Simon Reed

Where were the Slovaks? But frankly, who cares…

Simon Reed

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It may have been a strangely indifferent display from Slovakia but Great Britain, and Dan Evans in particular, were inspired as they won their tie at the Braehead Arena.

As I said in my blog last week, Britain knew that it would be a huge challenge against Slovakia, but Leon Smith's side proceeded to stage one of the biggest upsets of recent years.

Inexplicably, world number 65 Lukas Lacko simply failed to turn up, and he let his team down badly with a very subdued, nervy display against Evans.

Lacko is an enigma at the best of times, but I was astounded at his limp, lethargic showing over the weekend - it was extremely poor and he was clearly riddled with nerves.

But Slovakia's insipid performance should not take anything away from Britain, and the quite brilliant double from world number 273 Evans.

Who knows what these victories will do for Evans in the wider context of his career?

To beat both Lacko and Martin Klizan - a player fully 156 places above him in the world rankings - was quite inspired and this could be the making of Evans.

Twice previously Evans had headed in to contest the final rubber of a Davis Cup tie with the match in the balance at two points apiece, but both times - against Poland and Lithuania - he fell well short. This was quite different, and his recent maturity was there for all to see.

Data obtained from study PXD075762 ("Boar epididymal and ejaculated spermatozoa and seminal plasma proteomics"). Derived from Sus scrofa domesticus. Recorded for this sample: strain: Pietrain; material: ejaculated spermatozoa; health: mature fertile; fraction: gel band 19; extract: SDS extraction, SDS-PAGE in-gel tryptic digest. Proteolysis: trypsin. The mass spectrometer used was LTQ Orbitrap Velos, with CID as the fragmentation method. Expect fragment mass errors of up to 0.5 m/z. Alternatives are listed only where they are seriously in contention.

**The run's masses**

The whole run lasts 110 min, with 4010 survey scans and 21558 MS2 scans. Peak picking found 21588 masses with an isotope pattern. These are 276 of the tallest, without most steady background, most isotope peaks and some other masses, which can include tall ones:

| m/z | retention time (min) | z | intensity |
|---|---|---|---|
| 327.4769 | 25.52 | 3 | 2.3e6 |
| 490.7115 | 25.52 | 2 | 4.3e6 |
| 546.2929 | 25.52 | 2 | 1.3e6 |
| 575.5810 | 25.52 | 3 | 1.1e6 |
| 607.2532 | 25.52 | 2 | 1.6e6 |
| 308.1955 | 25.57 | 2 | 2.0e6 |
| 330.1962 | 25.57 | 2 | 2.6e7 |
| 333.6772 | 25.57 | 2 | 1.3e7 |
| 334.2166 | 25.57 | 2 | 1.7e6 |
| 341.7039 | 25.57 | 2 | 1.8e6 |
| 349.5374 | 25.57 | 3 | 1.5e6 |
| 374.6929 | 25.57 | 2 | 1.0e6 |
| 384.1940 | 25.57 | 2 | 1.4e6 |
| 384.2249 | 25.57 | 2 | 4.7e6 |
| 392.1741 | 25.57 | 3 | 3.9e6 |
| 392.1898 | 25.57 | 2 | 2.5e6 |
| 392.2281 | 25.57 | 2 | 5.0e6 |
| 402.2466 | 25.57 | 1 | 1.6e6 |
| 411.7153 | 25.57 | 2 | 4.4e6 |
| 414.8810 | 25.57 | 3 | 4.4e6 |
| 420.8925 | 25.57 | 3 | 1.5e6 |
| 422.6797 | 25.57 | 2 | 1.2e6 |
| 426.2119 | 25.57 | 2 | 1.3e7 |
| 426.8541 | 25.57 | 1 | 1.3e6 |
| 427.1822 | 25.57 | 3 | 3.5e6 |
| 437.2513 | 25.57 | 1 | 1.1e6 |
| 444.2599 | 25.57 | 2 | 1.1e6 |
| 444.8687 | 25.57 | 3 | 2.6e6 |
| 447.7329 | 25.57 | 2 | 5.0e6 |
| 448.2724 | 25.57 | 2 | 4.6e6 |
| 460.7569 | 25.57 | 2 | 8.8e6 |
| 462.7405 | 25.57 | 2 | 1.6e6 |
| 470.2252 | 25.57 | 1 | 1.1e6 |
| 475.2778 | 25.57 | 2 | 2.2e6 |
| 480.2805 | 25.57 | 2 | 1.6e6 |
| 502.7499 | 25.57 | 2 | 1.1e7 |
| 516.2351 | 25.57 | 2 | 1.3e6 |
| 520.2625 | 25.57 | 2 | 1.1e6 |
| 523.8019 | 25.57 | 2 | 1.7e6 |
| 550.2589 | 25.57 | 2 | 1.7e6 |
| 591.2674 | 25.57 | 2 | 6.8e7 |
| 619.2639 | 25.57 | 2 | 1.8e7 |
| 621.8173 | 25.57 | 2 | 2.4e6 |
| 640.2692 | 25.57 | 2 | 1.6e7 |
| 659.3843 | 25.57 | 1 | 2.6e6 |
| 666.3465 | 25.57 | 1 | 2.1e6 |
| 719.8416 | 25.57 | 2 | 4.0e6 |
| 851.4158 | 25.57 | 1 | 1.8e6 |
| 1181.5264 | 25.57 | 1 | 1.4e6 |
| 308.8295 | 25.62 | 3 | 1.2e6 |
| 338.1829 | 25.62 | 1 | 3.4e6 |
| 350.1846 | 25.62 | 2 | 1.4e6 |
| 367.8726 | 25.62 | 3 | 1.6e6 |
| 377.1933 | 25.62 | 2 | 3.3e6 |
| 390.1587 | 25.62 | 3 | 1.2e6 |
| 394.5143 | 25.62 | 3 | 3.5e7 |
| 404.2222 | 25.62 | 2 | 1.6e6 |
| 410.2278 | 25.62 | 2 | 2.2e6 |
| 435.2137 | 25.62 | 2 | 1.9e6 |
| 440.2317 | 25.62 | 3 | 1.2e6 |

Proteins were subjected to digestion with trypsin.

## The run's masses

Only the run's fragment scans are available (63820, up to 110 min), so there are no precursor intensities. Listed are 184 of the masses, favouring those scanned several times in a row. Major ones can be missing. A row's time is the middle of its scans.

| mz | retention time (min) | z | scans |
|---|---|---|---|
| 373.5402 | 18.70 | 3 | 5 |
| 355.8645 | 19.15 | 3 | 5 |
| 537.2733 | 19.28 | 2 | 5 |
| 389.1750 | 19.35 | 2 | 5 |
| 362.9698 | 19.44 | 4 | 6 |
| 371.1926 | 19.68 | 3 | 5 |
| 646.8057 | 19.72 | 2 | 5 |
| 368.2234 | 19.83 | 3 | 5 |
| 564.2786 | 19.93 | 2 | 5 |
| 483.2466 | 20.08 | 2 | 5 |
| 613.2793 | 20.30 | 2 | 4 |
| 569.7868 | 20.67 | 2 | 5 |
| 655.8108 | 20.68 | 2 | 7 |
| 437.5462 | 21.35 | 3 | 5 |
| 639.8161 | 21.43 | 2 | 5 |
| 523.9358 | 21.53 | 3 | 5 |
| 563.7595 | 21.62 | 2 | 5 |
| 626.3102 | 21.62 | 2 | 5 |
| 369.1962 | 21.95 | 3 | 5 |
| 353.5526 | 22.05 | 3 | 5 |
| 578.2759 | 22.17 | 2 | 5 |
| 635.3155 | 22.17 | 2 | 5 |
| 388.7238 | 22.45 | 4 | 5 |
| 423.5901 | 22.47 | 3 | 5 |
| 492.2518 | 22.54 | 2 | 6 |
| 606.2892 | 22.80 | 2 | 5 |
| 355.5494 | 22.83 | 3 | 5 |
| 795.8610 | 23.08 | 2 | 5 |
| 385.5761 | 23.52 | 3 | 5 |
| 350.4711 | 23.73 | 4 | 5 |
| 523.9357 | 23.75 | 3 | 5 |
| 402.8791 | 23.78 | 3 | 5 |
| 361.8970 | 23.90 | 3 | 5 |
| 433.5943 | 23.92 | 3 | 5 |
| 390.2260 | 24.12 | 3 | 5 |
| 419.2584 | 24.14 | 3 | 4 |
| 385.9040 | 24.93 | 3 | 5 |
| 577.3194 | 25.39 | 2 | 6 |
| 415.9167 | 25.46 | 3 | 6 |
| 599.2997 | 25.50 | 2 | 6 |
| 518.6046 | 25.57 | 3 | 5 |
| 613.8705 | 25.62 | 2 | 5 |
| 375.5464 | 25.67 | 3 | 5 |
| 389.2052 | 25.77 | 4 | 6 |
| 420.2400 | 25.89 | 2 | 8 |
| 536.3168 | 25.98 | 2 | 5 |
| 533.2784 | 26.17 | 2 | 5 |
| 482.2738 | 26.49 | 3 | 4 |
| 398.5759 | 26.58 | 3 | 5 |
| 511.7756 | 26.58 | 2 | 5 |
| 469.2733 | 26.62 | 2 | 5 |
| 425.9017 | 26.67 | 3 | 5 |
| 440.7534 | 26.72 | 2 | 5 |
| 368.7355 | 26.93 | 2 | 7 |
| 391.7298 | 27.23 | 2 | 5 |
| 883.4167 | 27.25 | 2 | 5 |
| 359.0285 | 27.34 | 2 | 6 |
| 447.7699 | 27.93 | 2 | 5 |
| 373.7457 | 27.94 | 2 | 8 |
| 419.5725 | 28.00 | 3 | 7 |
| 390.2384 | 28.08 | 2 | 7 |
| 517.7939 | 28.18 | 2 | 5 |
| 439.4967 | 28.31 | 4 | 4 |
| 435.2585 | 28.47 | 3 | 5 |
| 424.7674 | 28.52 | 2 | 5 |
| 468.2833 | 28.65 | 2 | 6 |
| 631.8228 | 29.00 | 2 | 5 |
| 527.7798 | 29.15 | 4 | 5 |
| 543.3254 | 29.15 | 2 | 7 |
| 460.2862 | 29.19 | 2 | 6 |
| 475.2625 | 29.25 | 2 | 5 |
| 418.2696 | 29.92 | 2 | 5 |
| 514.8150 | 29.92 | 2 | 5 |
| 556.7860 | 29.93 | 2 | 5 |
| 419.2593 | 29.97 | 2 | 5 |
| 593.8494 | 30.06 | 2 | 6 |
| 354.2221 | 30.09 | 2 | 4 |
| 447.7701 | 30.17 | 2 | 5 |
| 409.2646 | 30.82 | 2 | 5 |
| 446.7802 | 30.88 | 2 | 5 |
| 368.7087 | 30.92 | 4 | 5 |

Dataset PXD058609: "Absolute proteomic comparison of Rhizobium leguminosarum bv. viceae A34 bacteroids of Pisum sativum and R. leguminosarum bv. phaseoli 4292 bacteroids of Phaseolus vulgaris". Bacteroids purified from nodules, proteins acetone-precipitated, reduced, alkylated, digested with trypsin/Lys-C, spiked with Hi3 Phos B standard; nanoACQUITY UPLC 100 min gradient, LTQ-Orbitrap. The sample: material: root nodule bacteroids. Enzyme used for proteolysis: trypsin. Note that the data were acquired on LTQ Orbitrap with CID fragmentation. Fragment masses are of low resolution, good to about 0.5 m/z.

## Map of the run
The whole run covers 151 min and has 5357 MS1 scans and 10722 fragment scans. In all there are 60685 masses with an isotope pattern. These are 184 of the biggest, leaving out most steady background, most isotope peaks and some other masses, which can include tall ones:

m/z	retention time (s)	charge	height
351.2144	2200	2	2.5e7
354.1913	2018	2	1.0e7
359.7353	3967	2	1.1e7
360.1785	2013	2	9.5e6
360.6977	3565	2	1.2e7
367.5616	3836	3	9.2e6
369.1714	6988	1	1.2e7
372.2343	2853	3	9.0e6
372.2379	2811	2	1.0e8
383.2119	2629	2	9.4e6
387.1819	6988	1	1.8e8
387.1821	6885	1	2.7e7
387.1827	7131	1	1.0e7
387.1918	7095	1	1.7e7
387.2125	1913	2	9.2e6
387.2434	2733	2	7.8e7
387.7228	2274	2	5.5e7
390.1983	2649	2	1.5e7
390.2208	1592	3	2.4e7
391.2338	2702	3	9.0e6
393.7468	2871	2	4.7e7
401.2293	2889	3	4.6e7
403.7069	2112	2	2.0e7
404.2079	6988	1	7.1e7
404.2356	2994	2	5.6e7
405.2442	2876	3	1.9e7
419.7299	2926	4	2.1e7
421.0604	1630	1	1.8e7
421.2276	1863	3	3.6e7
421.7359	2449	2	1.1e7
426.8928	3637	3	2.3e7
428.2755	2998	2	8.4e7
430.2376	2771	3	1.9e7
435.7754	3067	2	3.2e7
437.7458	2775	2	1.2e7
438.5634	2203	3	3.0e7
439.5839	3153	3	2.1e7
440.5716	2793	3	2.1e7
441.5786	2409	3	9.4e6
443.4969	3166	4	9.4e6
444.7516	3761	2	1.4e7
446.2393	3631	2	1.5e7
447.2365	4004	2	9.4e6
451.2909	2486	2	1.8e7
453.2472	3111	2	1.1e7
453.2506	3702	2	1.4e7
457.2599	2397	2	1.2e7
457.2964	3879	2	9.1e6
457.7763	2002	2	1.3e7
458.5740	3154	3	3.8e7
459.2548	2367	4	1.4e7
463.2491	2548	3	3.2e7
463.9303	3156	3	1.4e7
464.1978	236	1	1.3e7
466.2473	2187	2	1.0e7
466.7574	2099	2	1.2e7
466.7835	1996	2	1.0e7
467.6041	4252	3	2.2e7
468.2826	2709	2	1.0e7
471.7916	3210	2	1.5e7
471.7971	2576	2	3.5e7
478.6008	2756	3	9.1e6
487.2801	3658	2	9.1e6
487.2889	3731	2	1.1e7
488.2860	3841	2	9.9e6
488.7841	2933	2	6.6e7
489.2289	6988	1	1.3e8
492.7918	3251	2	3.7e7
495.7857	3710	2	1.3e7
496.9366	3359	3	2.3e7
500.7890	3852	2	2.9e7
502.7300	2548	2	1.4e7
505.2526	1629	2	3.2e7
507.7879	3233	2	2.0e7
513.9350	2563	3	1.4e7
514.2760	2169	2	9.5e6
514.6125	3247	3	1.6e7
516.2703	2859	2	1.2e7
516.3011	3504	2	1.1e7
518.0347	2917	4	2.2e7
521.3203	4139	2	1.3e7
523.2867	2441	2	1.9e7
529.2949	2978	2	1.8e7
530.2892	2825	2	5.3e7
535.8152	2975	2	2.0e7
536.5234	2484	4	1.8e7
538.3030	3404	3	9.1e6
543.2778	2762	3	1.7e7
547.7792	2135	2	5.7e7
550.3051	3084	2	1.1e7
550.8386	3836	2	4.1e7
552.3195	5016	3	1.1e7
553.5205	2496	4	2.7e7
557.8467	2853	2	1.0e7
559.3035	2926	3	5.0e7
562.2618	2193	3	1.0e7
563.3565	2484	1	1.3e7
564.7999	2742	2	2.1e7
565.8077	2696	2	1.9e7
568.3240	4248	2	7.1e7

Credit must go to Smith, who picked Evans on form despite him being Britain's number five behind Andy Murray, James Ward, James Baker and Josh Goodall.

With Murray off training with Ivan Lendl in Miami, it was generally considered unlikely that Britain would muster even two victories with a doubles win all but assured.

But, while Ward disappointed with a horribly off-colour showing, Evans thrived with all the attention and support at the Braehead and claimed a stunning win.

The big question is now: how far can Evans go in terms of the world rankings?

I do not think Evans is capable of finding a spot in the top 60, but he really should be a top-100 player if he can keep his consistency.

Despite being a relatively diminutive man, the 21-year-old has a very fine game and a good temperament - as he proved so emphatically over the weekend.

With Murray set to return for future clashes if his schedule allows it, Britain's Davis Cup team have a bright future ahead.

Although it would not have been believed prior to the weekend, Ward will have to be the player to drop out of the team if and when Murray returns.

It is well known that Evans's work ethic has not been what it could have been in the past, but there is no reason why he cannot put that right, if he hasn't already.

He has a wonderful all-round game with a solid temperament, and Smith is clearly getting the best out of him along with his regular coach Julien Hoferlin.

Smith continues to prove that he is a very intelligent coach and an effective man-motivator. The players clearly want to perform for him, and he has generated a superb team spirit.

The victory, Smith's fifth in a row since taking over the captaincy from John Lloyd two years ago, means Britain will now play Belgium at Braehead in April for a place in the World Group play-offs.

Britain have finally found themselves in an encouraging run of form, and Smith's side continue to impress and to surprise.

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